Why euthanize 600,000 pigs?

The pandemic shows what's wrong with our food system

Pig farm
Pig farm by afnewsagency from Pixabay.

A New York Times article on May 14, 2020 noted that Iowa hog farmers would be euthanizing an estimated 600,000 hogs over the next six weeks, while Minnesota farmers already had killed 90,000 hogs. For these farmers, this pencils out roughly to losses of $96.85 million and $14.53 million respectively in Iowa and Minnesota (at $57.65/cwt for a 280 lb. hog). The National Pork Producers Association estimates that between April and September 2020 about 10 million hogs may have to be euthanized, at a loss of $1.6 billion to farmers.

The reason? The COVID-19 pandemic has struck workers in meat packing plants, either reducing operations or temporarily shuttering the plants so that these hogs cannot be slaughtered, butchered, and shipped for meat that consumers were expected to acquire—a justifiable reason for shuttering these plants. While at its peak, year on year processing was down by close to 45% of capacity; this has now narrowed to 20% as of May 18, 2020.

It is not that these hogs are no longer consumable as meat. There exists a deeper and more concerning reason for throwing them away that should trouble the farmers who raise these hogs, the people in charge of the packing plants that process them, and the consumers who demand a certain type of product both from the grocers and the service providers.

Large hog packing plants will only procure hogs of a specific size and quality. Anything outside those standards they reject. Hog farmers are unable to ship their pigs to these large plants once the pigs exceed the weight limit. But mega-hog farmers cannot easily find other processors. This means that if the plants cannot process the hogs at a specific time, the hog farmers must dispose of their overweight livestock. This is a monumental waste!

Large packing plants of major processors are set up to operate most efficiently with a fixed infrastructure including robotic cutting, specialized worker operations and packaging in order to garner the highest profit.  They also contract with service providers such as restaurants and cafeterias and with grocers that only want cuts of specific sizes and forms that the average consumer demands. Packer profitability and consumers’ narrow demand are driving waste.

The shortage in the slaughter industry has generated higher prices for the consumer, more profit for the packers, and losses for the hog farmer.  While the July futures markets may show a live hog price of $57.65/cwt, the actual USDA daily carcass price for cornbelt hog packers had a weighted average of $37.85/cwt and nationally was $36.90/cwt, while the national live weighted average price was $30.02/cwt.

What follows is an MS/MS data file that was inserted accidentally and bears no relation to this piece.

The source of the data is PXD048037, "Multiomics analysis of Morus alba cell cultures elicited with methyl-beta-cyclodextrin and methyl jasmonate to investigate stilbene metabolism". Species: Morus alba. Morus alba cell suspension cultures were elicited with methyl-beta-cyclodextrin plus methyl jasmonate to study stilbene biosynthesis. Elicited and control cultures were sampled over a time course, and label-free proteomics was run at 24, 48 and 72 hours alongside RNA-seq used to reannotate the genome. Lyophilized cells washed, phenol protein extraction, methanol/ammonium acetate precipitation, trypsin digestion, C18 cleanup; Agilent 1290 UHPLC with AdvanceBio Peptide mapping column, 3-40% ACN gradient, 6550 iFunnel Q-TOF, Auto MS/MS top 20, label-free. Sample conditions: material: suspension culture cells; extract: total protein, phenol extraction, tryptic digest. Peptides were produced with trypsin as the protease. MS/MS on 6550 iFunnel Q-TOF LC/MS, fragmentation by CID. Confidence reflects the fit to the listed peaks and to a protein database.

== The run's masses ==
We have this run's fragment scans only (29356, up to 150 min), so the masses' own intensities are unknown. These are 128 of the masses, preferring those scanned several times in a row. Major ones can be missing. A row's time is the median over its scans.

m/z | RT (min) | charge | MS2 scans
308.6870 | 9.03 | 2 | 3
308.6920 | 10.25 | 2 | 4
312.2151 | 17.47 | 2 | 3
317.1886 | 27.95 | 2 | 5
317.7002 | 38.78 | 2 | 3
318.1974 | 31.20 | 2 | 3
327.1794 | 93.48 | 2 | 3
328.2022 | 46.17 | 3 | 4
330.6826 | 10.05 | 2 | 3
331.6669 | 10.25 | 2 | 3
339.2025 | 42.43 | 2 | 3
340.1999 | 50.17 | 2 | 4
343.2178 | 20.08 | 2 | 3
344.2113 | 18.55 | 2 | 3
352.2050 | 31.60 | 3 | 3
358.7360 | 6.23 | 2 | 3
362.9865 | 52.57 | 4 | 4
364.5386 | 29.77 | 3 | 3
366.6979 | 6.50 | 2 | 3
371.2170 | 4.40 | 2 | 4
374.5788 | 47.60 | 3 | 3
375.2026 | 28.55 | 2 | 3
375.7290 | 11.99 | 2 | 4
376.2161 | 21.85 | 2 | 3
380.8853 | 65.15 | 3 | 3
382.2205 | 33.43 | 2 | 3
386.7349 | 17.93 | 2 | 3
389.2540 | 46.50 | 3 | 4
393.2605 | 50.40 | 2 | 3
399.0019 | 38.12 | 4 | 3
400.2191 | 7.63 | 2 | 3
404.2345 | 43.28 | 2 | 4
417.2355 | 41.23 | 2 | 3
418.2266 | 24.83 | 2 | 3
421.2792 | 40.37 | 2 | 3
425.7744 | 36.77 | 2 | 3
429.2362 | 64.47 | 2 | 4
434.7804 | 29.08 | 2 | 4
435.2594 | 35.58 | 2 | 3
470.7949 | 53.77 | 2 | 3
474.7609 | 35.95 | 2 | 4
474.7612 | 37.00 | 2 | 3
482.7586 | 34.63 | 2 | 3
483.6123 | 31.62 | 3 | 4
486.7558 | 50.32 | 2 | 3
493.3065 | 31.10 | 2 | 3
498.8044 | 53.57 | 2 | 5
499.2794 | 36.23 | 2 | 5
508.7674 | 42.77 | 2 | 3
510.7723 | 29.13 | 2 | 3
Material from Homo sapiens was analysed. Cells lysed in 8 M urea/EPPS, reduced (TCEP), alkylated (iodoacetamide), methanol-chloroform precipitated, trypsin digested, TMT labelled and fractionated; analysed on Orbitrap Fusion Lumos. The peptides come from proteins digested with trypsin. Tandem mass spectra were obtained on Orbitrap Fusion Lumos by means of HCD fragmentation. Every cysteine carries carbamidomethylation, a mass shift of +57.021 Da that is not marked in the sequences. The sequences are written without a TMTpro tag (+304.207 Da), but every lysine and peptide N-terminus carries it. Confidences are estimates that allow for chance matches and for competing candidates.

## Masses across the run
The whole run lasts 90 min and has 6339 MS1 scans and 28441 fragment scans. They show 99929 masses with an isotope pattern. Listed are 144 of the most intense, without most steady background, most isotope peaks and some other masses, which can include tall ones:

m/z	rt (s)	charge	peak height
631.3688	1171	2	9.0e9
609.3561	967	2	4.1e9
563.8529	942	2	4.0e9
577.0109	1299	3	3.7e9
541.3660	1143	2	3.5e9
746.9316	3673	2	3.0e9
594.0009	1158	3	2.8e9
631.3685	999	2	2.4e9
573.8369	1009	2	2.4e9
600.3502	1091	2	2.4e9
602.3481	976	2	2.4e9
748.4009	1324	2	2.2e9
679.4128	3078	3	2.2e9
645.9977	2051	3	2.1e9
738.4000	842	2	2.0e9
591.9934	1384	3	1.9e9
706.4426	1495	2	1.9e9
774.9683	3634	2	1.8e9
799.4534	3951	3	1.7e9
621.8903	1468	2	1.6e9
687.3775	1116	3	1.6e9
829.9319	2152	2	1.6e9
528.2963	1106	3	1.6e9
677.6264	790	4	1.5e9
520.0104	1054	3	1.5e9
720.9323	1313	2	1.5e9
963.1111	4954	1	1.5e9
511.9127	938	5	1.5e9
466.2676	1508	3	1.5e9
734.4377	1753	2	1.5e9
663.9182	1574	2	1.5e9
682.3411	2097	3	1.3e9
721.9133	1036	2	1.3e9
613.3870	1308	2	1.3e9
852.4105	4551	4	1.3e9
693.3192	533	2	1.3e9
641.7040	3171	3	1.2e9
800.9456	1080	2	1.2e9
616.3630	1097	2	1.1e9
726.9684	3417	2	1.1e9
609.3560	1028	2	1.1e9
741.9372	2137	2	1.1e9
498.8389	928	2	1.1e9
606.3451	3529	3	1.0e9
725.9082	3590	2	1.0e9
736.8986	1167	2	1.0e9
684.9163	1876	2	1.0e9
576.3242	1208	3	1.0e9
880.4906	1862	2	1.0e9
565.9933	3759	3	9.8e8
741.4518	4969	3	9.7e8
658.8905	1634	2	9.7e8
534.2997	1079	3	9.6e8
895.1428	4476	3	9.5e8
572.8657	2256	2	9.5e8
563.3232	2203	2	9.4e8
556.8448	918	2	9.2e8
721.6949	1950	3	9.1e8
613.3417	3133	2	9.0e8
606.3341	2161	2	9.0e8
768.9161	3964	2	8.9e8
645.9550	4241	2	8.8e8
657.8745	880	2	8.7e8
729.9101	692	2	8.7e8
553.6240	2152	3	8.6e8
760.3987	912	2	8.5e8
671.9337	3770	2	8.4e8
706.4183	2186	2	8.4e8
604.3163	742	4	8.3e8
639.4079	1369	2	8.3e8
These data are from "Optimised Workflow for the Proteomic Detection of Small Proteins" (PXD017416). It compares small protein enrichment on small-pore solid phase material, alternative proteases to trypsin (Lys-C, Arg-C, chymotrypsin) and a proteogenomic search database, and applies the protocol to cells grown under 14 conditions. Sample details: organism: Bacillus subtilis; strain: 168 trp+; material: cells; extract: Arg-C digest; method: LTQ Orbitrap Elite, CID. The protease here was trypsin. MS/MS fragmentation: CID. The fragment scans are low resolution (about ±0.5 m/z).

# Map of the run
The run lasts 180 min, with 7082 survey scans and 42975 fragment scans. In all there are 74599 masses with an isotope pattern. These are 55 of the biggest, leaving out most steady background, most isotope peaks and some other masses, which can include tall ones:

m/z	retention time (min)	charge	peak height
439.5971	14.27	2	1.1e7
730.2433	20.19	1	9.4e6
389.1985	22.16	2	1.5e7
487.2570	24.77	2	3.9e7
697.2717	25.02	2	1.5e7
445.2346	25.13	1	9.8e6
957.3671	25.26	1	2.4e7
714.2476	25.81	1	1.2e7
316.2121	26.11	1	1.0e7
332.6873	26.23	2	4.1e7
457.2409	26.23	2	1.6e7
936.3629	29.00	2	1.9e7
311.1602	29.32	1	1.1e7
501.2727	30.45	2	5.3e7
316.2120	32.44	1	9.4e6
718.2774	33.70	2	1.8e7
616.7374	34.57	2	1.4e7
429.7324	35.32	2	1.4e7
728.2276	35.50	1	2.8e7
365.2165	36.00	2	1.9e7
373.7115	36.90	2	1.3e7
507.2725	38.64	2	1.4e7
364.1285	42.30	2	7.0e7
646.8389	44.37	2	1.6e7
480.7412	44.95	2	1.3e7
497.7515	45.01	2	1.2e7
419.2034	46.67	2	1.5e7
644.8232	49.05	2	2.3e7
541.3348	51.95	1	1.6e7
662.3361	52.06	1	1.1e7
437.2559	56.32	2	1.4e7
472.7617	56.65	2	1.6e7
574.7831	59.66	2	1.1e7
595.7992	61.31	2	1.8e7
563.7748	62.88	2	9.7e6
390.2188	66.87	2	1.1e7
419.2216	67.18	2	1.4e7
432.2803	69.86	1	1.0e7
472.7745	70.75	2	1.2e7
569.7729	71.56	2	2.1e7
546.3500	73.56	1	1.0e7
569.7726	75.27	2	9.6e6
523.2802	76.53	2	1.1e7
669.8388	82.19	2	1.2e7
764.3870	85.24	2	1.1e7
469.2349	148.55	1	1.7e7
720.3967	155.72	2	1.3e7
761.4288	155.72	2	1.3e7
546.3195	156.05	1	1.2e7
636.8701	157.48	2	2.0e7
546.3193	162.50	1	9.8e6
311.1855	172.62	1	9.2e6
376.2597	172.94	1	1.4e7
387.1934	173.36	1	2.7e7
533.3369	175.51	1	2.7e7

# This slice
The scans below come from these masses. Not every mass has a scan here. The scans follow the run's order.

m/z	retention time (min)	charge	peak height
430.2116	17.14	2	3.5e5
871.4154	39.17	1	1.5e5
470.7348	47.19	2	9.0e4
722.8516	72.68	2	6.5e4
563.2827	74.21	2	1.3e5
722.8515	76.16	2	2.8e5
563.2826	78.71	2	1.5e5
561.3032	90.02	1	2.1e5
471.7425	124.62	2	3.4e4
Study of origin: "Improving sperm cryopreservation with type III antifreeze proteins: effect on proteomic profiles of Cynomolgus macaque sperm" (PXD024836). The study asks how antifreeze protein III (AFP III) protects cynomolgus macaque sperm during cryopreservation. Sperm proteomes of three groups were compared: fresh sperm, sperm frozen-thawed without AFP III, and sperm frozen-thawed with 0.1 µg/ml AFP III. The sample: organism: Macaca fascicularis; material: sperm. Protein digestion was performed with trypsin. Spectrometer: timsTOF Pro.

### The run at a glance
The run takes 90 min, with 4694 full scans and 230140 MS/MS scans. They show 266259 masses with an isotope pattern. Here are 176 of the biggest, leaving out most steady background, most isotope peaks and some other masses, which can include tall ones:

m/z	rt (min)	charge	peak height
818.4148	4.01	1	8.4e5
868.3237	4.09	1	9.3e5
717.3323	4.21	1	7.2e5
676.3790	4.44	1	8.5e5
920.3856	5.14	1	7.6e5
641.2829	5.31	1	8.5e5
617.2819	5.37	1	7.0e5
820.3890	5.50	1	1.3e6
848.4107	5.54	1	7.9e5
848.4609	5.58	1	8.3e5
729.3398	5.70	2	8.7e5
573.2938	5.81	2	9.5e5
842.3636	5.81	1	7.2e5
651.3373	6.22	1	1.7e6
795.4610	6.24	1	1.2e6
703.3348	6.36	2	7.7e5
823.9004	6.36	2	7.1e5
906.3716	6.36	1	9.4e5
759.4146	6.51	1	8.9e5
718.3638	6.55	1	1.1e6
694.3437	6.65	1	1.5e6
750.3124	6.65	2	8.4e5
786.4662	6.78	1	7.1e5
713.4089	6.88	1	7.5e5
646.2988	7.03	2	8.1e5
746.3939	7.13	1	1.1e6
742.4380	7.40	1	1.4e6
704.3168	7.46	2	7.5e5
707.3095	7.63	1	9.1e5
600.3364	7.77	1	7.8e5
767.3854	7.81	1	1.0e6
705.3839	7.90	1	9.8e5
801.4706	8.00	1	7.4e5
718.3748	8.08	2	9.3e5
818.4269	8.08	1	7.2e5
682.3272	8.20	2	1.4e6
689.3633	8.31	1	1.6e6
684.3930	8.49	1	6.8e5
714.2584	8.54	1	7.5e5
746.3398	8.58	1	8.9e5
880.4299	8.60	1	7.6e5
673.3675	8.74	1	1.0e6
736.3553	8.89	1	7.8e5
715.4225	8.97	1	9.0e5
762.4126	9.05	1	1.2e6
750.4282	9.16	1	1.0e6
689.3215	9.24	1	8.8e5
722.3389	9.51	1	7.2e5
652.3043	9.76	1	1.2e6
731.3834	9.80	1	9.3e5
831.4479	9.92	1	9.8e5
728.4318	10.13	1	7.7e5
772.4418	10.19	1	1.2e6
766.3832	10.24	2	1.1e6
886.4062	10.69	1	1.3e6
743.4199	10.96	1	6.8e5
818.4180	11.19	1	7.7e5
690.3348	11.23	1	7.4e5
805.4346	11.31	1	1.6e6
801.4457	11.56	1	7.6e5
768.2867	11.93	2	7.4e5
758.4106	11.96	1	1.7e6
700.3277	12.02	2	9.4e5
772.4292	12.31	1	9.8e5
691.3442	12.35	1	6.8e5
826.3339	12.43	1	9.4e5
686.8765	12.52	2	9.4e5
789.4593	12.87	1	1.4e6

Nevertheless, the weekly primal loin value was $160.69. This spread indicates that hog farmers are effectively subsidizing — at their loss — the enlarged profits of the packers, while consumers are paying inflated market prices due to irrational demand.

We should question why packers are unwilling or incapable of adapting their operations, even on a temporary basis, to process overweight hogs.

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We should also raise the consciousness of the consumer to restrict their purchases of only specific product characteristics. Years ago when we farmers did our own butchering, we took every part of the animal and put it to some use, no matter the size of the animal or the size of the cut.

While we as farmers are partially responsible for over-production of not only livestock but grain, dairy and other products, we should address the processing structure, too. 

Smithfield Foods, the world’s largest pork processor, owned by WH Group, is vertically integrated in the U.S. and raises and owns 50% of the hogs that it processes in this country. 

Smithfield, JBS, and Tyson (IBP) have the capacity to process 304,600 hogs daily (60% of total U.S. processing) at 22 different plants. Some 44 other companies have capacity to process the remaining 40% (202,000 hogs) at 46 plants, and of these 14 are primarily handling only cull sows for sausage.  

This is a concentrated industry which deters competition and effectively sets the terms of purchase.  Both farmers and consumers should find ways to break up these oligopolies for the benefit of the producer and consumer.

Only 10% of cattle are exported, while more than 20% of U.S. domestic pork production is exported — 26.9% in 2019. Congress and the Department of Justice have failed to correct this market concentration.

The media is also reporting that many farmers are experiencing emotional and mental trauma from euthanizing so many animals in a single day.  Representatives of these farmers are calling for mental health support to assist farmers.

Their experience cannot be much different from the psychological effects on workers on the kill floor who must deal with the same thing every day.  Effectively in our society, these workers are considered disposable persons.

We need to directly confront the structural problems in the packing industry, the concentration of both packers and increasing economy-of-scale farming, driven by the unadaptable demands of consumers.

Michael Slattery is a diversified grain farmer from Maribel, WI. He is a member of Wisconsin Farmers Union.